Home » NEWS » Education » Young Mississippi restaurateurs carving careers

Young Mississippi restaurateurs carving careers

If you ask to see the owner at certain Coast restaurants, you may be surprised to find that four of them are in their early 20s.

Consider Jourdan Nicaud. He opened his third restaurant this month at the age of 24.

Murky Waters Blues & BBQ owners are (from left) Brandon Atwell, Thomas Young and Frankie Penn.

Murky Waters Blues & BBQ owners are (from left) Brandon Atwell, Thomas Young and Frankie Penn.

Brandon Atwell, Frankie Penn and Thomas Young are buddies from high school and they share ownership of Murky Waters Blues & BBQ in Gulfport. Penn recently took a rare day off to mark his 24th birthday. Atwell and Thomas are 23.

The four restaurateurs, all friends, worked as teens in entry-level restaurant jobs and learned to love the business from the ground up. They also share a goal of making their customers happy with good food and good service. And they all work at a seemingly nonstop pace.

“We’re not rivals at all,” said Nicaud of his Murky Waters cohorts. “I eat at their restaurant, they eat at mine. If we need something, we borrow back and forth.”

Nicaud’s new restaurant is Bacchus on the Beach in Pass Christian and it joins his Bacchus Food & Drink and Flyin’ Jalapeno’s, both in Gulfport. He has 40 employees at the three restaurants.

Will there be a fourth? “Who knows,” Nicaud said.

The restaurant business runs in Nicaud’s and Atwell’s families.

Nicaud’s father’s family-owned restaurants in New Orleans and his uncle owns Lil’ Ray’s in Long Beach. When his parents threw big parties, he said, “I learned how to cook for their parties.” He studied culinary arts at Drexel University In Philadelphia.

Nicaud opened the original Bacchus a couple of years ago. “I always knew I wanted to open restaurants and the day I turned 21 I decided to do it.” Around the same time he was able to work out a lease on the former 27th Avenue Bistro downtown location. “It just worked out,” he said.

Being young has its advantages and disadvantages. If he was older, Nicaud said, “I’m sure I’d be a whole lot wiser. The drawback is not having experience, but you make up for experience in hard work.”

Nicaud typically puts in long days overlooking his restaurants and catering operation. “I work every day, from about 8 a.m. until about 11 p.m.,“ he said, adding, “I love it.”

Nicaud said his goal “is making sure every customer leaves happy.” He believes in serving good food in large portions at reasonable prices. “I love to see people enjoy themselves and being part of their special moments like weddings and birthdays. It’s the best job in the world.”

Brandon Atwell, Frankie Penn and Thomas Young opened Murky Waters in April 2013. The three have been friends since high school in Long Beach and Atwell and Penn went to Ole Miss together. As teenagers, they all worked at Bull’s, one of the restaurants Atwell’s family owns. Atwell said, “I always knew what I was going to do.”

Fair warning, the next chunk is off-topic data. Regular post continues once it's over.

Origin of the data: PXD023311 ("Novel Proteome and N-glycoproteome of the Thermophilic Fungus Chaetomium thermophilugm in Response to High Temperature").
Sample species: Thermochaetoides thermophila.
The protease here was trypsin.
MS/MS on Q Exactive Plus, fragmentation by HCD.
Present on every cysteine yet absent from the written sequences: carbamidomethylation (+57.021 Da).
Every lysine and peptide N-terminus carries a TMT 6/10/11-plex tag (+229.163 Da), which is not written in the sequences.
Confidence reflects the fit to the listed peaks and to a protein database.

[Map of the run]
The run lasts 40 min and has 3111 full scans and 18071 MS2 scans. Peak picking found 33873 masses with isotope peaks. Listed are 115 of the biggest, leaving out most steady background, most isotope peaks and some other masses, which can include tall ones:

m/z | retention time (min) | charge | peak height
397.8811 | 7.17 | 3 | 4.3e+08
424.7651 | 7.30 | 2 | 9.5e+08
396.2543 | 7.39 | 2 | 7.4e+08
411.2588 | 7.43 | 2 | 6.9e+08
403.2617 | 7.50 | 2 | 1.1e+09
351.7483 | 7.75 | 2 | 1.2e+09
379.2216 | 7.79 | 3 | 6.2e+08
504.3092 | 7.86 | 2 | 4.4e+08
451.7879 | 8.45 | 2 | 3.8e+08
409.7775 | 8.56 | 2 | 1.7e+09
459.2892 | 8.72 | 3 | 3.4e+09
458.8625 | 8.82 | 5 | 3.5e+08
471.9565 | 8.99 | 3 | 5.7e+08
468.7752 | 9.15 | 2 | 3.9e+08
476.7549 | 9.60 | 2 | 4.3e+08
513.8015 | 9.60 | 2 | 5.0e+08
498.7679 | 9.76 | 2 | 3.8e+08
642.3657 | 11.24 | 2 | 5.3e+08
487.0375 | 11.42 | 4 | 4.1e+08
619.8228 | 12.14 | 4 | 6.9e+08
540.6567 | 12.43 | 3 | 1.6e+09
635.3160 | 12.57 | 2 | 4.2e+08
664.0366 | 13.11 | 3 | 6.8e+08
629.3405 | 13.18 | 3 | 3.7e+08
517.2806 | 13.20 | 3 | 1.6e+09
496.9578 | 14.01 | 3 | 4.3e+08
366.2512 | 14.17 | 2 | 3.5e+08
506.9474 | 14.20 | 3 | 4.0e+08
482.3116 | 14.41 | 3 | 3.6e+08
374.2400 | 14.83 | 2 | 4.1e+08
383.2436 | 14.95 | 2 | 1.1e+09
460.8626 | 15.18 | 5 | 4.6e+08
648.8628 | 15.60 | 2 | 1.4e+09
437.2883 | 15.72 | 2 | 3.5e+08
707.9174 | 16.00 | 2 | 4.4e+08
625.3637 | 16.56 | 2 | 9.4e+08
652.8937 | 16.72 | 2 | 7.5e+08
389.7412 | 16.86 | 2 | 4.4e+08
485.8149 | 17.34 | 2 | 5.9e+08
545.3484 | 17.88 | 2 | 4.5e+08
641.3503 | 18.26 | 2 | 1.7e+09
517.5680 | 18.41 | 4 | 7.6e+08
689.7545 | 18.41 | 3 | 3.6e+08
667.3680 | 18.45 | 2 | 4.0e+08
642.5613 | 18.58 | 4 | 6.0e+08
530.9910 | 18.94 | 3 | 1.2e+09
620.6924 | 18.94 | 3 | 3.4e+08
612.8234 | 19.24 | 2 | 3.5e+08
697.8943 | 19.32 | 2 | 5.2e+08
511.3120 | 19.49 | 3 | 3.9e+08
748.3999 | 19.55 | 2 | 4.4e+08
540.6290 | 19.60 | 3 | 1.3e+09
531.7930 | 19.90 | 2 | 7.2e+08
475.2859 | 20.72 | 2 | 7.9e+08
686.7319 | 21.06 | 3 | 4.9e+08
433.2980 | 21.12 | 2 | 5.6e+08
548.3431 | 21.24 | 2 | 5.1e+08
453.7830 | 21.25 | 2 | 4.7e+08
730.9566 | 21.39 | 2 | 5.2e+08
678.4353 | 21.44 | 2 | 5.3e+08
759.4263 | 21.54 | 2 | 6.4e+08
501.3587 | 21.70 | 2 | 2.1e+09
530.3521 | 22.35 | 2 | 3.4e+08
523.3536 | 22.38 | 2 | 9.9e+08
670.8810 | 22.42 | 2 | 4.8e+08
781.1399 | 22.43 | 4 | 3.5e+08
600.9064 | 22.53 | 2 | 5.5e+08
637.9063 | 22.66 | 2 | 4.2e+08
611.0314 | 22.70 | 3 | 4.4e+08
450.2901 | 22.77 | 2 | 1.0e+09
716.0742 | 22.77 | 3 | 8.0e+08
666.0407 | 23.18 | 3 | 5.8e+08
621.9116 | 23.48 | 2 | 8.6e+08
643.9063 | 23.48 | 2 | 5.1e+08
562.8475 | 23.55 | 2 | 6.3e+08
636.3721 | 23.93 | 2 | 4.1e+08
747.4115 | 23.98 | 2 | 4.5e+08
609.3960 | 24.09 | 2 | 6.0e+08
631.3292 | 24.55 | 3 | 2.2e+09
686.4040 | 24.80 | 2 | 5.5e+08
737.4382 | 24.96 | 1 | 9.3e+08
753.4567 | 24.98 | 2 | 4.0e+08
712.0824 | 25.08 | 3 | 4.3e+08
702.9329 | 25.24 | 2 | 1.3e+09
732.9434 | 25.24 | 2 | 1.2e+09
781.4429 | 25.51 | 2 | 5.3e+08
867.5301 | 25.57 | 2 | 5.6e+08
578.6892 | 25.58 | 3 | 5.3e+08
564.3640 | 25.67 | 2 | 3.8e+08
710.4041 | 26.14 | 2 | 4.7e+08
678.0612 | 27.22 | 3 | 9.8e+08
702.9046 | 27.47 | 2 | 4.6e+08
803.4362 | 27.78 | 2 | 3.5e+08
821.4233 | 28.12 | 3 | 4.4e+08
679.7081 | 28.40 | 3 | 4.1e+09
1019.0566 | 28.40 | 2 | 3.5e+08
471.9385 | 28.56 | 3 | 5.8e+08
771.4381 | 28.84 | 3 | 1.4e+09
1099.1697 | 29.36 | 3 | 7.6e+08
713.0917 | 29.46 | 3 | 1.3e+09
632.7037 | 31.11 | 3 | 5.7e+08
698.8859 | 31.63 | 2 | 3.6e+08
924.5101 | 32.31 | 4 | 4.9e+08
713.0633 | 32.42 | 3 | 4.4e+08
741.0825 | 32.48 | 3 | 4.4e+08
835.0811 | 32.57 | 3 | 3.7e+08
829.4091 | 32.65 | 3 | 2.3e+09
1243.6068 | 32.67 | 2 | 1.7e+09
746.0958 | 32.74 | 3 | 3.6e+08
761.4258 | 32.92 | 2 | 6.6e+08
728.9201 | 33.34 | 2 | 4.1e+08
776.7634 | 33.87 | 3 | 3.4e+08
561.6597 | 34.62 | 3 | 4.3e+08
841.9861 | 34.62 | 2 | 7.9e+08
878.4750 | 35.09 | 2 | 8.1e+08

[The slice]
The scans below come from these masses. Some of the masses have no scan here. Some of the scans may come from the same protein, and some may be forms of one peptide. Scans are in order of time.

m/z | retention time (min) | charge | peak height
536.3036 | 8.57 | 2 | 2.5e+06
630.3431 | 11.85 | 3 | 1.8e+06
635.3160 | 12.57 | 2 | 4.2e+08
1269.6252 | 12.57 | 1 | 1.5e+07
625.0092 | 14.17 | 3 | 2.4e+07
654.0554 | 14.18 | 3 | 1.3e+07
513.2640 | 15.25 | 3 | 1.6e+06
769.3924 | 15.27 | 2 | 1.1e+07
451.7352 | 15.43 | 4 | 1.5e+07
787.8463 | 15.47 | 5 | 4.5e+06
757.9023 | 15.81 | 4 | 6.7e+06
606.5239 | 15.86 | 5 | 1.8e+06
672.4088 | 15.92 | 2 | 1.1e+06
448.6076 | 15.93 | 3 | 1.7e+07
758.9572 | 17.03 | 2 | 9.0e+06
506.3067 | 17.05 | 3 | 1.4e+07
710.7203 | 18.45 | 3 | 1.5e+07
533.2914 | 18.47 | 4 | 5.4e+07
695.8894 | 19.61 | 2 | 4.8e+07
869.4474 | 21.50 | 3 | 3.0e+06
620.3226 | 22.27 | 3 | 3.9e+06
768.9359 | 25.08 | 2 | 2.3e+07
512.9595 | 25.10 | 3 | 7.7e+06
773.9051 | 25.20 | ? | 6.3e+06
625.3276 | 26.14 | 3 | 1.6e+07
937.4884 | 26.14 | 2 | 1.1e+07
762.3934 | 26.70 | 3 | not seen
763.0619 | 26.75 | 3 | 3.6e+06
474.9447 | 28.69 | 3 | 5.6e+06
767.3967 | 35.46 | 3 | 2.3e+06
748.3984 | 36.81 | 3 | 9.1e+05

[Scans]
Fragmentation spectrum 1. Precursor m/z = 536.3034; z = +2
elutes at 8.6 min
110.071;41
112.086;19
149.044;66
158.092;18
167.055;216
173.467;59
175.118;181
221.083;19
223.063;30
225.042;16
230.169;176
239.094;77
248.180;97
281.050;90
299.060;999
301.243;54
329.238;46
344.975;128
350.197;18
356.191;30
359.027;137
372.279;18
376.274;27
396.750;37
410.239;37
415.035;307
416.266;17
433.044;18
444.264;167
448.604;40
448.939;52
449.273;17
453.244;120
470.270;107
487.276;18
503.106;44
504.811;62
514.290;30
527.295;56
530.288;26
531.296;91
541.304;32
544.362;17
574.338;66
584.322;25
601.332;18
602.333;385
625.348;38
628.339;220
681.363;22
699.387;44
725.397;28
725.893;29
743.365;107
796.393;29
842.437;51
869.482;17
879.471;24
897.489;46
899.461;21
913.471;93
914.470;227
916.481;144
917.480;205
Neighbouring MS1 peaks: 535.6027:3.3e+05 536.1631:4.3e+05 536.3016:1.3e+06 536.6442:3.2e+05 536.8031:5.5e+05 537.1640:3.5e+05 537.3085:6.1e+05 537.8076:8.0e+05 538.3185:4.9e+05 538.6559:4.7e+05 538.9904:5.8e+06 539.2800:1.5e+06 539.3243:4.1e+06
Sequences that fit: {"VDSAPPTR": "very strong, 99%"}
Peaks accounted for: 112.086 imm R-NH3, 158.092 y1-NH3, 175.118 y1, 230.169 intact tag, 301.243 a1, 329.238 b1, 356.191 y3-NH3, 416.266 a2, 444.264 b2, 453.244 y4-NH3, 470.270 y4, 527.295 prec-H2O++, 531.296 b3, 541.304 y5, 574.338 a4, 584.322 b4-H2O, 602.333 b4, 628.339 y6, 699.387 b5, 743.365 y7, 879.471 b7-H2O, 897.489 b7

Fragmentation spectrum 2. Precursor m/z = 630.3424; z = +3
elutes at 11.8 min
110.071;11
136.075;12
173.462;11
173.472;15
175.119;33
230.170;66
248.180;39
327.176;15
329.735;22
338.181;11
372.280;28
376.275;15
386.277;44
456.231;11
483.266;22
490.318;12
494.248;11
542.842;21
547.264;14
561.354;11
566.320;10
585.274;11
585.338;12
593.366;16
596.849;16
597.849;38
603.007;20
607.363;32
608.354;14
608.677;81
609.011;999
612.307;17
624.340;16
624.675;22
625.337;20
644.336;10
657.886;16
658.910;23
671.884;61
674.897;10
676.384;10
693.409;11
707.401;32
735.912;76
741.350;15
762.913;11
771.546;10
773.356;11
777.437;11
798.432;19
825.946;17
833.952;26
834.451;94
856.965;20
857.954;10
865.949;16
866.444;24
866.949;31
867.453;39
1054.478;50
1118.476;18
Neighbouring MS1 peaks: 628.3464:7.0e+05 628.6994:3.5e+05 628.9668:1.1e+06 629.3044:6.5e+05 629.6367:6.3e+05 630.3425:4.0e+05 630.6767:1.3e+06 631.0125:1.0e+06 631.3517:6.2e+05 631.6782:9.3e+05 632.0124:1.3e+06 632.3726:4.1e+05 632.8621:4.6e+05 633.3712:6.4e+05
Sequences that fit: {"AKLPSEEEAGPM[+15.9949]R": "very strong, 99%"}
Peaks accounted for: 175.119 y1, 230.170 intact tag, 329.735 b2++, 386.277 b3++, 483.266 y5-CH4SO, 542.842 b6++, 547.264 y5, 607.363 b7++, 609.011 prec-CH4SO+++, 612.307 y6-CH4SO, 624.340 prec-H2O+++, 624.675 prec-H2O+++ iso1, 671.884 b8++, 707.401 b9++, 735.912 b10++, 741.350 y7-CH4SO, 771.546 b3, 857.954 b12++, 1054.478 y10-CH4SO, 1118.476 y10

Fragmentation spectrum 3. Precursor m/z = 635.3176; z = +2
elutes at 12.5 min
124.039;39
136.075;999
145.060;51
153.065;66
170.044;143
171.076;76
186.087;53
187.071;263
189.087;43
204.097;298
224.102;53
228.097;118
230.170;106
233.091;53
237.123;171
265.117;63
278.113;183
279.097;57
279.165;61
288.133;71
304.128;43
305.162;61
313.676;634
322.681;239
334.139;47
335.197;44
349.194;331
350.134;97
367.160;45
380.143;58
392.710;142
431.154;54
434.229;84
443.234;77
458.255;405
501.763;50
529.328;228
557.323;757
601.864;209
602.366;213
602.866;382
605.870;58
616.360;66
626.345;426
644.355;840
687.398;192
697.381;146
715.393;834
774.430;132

Atwell’s first job was washing dishes at age 14. At 18 he began serving customers and during breaks from college he’d pick up shifts waiting tables. Young worked in Bull’s kitchen and Penn waited tables.

The idea for their blues and barbeque restaurant was born the summer after Atwell and Penn graduated from college. “By November we had the location scouted out and we signed the lease. In April (2013) we were open,” said Atwell.

At the time, most of their friends were out having fun or trying to find jobs “We were buckling down to open a restaurant,” Atwell said.

Atwell admits that working with friends has its good and bad moments. “The bad is being around each other so much you get on each other’s nerves at times. But we’re best friends, we do what we love, and the ability to succeed together has been a good experience.”

The three split up the duties. Thomas, the kitchen manager, orders all the food and keeps the kitchen stocked. Frankie is responsible for stocking the bar with beer and liquor and keeping the wait staff schedule. Atwell watches over bookkeeping and financing and works “where I’m needed.”

Even with the duties divided, the hours are long. “I don’t even count hours these days,” Atwell said. “It’s every day, 100 hours a week easily for each of us.”

Said Penn, “A lot more perks come with owning a restaurant (than working in one) but it also has its headaches and aggravation. In this business you have to absolutely love it because you are going to be here all the time.”

Added Young, “It is fun, but it is also very stressful.”

Will Murky Waters multiply? “Absolutely,” said Atwell. but probably not for a couple of years while they build up their flagship business. “Our long-term plan is for each to have his own Murky Waters.”



… we’d like to ask for your support. More people are reading the Mississippi Business Journal than ever before, but advertising revenues for all conventional media are falling fast. Unlike many, we do not use a pay wall, because we want to continue providing Mississippi’s most comprehensive business news each and every day. But that takes time, money and hard work. We do it because it is important to us … and equally important to you, if you value the flow of trustworthy news and information which have always kept America strong and free for more than 200 years.

If those who read our content will help fund it, we can continue to bring you the very best in news and information. Please consider joining us as a valued member, or if you prefer, make a one-time contribution.

Click for more info

About Lisa Monti

Leave a Reply